How could they be? Not when their moody superstar scorer, who makes about half a million dollars per game, shows up chubby, looking like a kielbasa about to explode in the microwave. Hey, some people eat when they're unhappy, it's a defense mechanism. In Harden's case, the only defense he's exhibited this season. At least he had a good excuse for missing pre-season training camp and alienating his teammates - he was busy partying with Cinnamon and Cherish in Atlanta and Vegas without a mask. Worst of all, he went into the tank his last four games in a Rockets uniform, standing around, arms folded, scoring fewer than 20 points each time, all Rockets losses. Fans in the front row were asking him to move, he was blocking their view of players who cared about winning. James Harden sabotaged his own team, a team that offered him $50 million a year to stay. Something that crazy could only happen in professional sports these days.

There's a saying that drives the American labor movement: "a fair day's wage for a fair day's work." It's the motto of the American Federation of Labor. The National Basketball Players Association is not a member. Harden's sulking on the court, cheating the Rockets and their fans, was unforgivable.

Harden, sitting out games while somehow being on the court, forced the Rockets to trade him - and quick - to Brooklyn. The trade, when you ignore the fine print and unindicted co-conspirators Cleveland and Indiana, sent Harden to Brooklyn in exchange for Caris LeVert (immediately flipped for Victor Oladipo), Jarrett Allen, three first-round draft picks and four swapped first-rounders. It's true, when you trade a superstar, you never get back equal value. The other team wins.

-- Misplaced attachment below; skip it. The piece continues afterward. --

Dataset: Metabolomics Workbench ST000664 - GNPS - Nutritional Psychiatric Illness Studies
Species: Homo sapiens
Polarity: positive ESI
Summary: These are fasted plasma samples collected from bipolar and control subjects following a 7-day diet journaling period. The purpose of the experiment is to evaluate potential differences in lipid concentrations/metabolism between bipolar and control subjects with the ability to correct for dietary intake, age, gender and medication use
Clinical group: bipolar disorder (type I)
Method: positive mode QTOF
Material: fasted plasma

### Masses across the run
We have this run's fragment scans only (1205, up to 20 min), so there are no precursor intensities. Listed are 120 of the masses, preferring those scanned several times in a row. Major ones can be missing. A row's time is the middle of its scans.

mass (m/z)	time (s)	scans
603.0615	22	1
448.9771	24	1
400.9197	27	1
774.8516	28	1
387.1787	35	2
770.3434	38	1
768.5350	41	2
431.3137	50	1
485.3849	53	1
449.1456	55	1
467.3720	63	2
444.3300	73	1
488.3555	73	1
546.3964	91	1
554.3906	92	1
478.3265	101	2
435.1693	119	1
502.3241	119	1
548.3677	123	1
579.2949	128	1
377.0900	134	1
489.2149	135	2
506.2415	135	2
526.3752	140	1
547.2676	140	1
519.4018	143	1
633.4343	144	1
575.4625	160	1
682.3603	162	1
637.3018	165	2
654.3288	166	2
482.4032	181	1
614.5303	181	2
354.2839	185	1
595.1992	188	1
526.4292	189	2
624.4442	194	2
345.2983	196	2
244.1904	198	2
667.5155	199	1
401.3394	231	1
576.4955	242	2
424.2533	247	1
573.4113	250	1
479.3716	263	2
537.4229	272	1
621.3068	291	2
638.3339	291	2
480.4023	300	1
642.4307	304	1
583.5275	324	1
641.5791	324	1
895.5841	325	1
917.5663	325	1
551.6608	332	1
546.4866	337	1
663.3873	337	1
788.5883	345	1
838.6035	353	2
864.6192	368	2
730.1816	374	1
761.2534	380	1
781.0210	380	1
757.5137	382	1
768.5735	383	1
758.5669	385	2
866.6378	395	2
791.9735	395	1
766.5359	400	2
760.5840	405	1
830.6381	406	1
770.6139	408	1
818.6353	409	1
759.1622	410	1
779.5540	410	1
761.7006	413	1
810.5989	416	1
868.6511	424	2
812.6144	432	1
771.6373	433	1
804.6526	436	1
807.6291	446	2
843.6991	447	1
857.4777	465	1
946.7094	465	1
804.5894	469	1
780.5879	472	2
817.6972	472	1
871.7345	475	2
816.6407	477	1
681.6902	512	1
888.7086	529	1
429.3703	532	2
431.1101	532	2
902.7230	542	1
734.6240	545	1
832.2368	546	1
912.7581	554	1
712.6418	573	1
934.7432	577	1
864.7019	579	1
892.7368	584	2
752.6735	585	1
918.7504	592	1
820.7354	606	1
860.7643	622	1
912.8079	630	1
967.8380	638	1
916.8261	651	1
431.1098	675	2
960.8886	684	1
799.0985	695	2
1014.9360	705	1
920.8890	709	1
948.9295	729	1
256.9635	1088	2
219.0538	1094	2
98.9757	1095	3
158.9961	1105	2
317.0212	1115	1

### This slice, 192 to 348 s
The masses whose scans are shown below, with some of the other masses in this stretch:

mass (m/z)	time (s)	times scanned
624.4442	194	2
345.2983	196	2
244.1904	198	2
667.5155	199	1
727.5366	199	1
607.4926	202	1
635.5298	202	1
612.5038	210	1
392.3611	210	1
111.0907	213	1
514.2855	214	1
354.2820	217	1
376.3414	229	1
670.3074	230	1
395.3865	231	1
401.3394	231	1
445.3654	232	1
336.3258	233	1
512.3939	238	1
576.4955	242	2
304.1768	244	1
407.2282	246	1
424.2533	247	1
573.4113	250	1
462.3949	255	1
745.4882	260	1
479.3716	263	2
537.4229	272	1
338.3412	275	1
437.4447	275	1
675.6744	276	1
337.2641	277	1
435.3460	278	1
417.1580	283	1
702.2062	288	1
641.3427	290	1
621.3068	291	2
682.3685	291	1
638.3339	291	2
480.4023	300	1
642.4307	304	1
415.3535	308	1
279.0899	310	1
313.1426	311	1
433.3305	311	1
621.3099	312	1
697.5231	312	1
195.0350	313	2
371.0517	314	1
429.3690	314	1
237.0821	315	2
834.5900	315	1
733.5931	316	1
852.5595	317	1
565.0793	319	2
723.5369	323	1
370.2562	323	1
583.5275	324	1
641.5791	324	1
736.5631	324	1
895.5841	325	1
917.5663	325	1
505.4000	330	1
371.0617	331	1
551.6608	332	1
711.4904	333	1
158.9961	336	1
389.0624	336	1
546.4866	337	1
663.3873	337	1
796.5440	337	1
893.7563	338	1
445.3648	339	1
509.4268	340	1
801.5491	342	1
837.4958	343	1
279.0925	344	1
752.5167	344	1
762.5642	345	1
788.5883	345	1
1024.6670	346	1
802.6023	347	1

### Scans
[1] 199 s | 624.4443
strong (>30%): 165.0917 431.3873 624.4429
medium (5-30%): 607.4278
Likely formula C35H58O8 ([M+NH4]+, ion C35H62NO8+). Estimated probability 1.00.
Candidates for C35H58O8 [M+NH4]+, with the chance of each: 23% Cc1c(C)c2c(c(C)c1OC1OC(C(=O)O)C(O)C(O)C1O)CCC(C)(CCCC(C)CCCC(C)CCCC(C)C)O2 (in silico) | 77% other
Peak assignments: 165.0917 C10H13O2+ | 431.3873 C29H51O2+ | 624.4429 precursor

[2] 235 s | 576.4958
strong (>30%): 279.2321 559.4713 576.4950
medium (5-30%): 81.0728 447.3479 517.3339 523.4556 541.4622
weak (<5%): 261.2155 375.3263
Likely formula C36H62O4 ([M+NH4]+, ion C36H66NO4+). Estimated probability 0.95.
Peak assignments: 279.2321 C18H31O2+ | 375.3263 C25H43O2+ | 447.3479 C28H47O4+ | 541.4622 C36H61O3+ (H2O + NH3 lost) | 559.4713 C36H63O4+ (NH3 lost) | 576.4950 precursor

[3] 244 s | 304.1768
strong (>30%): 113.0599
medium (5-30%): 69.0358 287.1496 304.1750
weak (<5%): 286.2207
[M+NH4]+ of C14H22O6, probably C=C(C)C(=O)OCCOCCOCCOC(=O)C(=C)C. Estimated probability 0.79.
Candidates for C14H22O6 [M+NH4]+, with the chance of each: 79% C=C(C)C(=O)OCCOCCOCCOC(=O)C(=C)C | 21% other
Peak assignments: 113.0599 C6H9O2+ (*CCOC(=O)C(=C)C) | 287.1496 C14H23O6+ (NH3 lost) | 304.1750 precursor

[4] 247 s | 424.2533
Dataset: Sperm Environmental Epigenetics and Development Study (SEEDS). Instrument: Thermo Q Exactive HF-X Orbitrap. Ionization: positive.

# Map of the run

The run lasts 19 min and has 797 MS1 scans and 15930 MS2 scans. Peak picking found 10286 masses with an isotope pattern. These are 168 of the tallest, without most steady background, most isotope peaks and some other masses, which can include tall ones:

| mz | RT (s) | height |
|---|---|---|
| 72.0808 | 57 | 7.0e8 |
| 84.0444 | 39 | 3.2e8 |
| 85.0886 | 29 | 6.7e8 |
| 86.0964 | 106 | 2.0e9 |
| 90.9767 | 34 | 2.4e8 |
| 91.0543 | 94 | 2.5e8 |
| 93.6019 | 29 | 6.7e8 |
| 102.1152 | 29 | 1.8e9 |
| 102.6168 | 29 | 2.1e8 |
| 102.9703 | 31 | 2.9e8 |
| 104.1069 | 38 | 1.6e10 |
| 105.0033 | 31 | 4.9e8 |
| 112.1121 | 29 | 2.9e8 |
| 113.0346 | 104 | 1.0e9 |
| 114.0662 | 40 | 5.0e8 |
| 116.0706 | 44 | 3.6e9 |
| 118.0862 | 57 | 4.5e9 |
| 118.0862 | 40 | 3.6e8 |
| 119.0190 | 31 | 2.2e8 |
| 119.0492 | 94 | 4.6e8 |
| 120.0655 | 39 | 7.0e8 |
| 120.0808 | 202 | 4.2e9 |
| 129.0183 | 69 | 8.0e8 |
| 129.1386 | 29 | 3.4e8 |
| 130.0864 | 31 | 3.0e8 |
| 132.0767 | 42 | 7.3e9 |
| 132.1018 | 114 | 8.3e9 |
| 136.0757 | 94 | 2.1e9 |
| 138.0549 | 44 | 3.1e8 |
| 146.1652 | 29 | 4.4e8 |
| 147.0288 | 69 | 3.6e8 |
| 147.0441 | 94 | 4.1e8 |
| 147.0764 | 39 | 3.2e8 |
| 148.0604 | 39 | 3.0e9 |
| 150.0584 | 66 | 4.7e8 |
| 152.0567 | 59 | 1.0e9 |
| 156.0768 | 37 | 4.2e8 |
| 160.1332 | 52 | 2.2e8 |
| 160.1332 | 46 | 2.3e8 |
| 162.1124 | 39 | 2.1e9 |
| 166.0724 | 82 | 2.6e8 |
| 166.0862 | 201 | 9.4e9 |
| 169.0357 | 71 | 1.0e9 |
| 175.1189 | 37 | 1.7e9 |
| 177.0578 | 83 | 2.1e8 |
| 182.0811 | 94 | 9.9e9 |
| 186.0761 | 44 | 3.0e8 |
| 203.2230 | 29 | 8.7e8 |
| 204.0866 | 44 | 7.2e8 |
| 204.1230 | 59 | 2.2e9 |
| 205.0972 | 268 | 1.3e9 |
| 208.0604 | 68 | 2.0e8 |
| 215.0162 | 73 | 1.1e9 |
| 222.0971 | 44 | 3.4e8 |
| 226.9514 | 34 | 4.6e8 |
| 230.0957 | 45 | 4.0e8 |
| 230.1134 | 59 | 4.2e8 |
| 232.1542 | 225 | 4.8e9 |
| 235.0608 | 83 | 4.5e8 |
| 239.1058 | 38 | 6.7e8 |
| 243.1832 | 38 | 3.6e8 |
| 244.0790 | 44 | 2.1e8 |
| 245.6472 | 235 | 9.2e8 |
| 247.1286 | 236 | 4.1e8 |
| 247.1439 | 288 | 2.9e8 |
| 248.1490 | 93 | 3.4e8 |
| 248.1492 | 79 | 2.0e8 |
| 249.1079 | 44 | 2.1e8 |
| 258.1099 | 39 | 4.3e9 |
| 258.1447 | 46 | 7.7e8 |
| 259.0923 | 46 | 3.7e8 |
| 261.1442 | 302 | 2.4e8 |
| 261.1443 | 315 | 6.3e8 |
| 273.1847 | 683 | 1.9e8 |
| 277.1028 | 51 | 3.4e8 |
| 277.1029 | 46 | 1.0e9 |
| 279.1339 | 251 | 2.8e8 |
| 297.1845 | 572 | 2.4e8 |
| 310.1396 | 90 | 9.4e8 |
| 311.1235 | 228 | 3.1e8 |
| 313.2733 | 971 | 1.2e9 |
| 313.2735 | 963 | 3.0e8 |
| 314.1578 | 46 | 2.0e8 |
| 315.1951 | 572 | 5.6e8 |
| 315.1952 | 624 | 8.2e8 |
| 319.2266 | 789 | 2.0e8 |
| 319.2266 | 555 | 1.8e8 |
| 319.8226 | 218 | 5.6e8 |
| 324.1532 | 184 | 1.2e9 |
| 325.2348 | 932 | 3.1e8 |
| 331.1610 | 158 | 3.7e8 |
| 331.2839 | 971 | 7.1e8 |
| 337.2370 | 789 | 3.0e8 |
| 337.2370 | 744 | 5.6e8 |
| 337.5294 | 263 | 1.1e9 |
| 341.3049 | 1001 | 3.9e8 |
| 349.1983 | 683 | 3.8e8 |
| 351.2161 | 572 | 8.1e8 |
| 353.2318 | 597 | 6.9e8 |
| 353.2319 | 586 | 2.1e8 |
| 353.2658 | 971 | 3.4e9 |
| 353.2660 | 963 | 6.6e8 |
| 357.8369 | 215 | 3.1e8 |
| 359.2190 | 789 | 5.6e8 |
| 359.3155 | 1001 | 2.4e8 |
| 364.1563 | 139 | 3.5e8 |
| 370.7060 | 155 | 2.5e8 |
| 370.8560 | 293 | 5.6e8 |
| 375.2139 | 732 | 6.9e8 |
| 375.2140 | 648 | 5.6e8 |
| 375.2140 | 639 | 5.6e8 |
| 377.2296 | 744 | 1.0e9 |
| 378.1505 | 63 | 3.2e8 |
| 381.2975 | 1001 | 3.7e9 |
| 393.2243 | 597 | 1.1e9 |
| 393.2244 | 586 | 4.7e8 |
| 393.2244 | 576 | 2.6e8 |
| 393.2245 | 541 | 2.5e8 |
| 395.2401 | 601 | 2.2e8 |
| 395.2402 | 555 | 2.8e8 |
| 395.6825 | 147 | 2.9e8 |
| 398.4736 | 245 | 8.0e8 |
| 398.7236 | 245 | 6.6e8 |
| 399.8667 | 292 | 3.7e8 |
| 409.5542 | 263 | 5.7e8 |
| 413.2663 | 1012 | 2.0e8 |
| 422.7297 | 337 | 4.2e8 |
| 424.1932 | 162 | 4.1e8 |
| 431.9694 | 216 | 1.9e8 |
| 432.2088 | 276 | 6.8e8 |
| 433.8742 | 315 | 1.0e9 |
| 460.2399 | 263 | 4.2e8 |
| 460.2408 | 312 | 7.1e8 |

If it makes Rockets fans feel any better, the media in New York already has problems with their new problem child. I should say newest problem child. Kyrie Irving plays for the Nets.

"They (the Nets) gave up everybody! There's nothing left now. I just want to cry, It's awful," weeped WFAN Radio talk host Evan Roberts. For those who don't subscribe to weekly Arbitron ratings reports, WFAN is the most powerful, top-rated sports talk station in the Apple.

"You're leading down the road of doom. Harden and Durant could be gone in a year and a half. I'm not convinced this gives them a better chance to win a title. I'm living a nightmare again. They better freaking win."

Circle March 3 on your Rockets schedule. That's when the Brooklyn Nets, with their Big 3 of Kevin Durant, James Harden and possibly Kyrie Irving visit Toyota Center. I hear talk radio salivating over the record jeers that will cascade over Harden's name, although I'm not buying it. Fans don't think like the media does. I'm thinking that Rockets fans will welcome Harden back - one night only - with cheers.

Toyota Center public address announcer Matt Thomas: "Usually when former Rockets come to town for the first time since leaving, I give them a positive introduction. It's up to the fans how to react."

James Harden spent eight seasons with the Rockets. He is a spectacular player who watched other NBA players engineer trades so they could compete for a title. Harden didn't think the Rockets were good enough, and he's right. So he wanted out. We've all been there, a job we didn't like for a company we didn't like, for a boss we didn't respect. Harden wanting to be traded is understandable. How he went about it was deplorable. He hurt his co-workers.

Houston will make Harden pay for his disrespectful departure. He has an upscale restaurant set to open here. The name of the steakhouse will be "13." Harden's business partners may want to change that number ... before the restaurant's telephone number is disconnected. There are plenty of other restaurants in Houston. Rich people who can afford steakhouse prices hold grudges.

Rockets fans searching for a silver lining say, "We got two decent players and a whole bunch of precious first-round picks" for a malcontent who would rather be anywhere (except maybe Sacramento) than Houston." Yes, a bunch of first-round picks does bode well for the future. Anywhere, except maybe Houston.

Houston's draft war room isn't the most successful operation in the NBA. Over the past decade prior to 2000, under the direction of general manager Daryl Morey, the Rockets made 16 draft picks. Not one of them is still in a Rockets uniform, many of them have sought employment outside of America, some outside of basketball. Among their first-round whiffs: Nikola Mirotic, Terrence Jones, Sam Dekker - all out of the league. Best of all, Royce White, who played three whole games in his NBA career and finished with a scoring average of 0.00 points per game.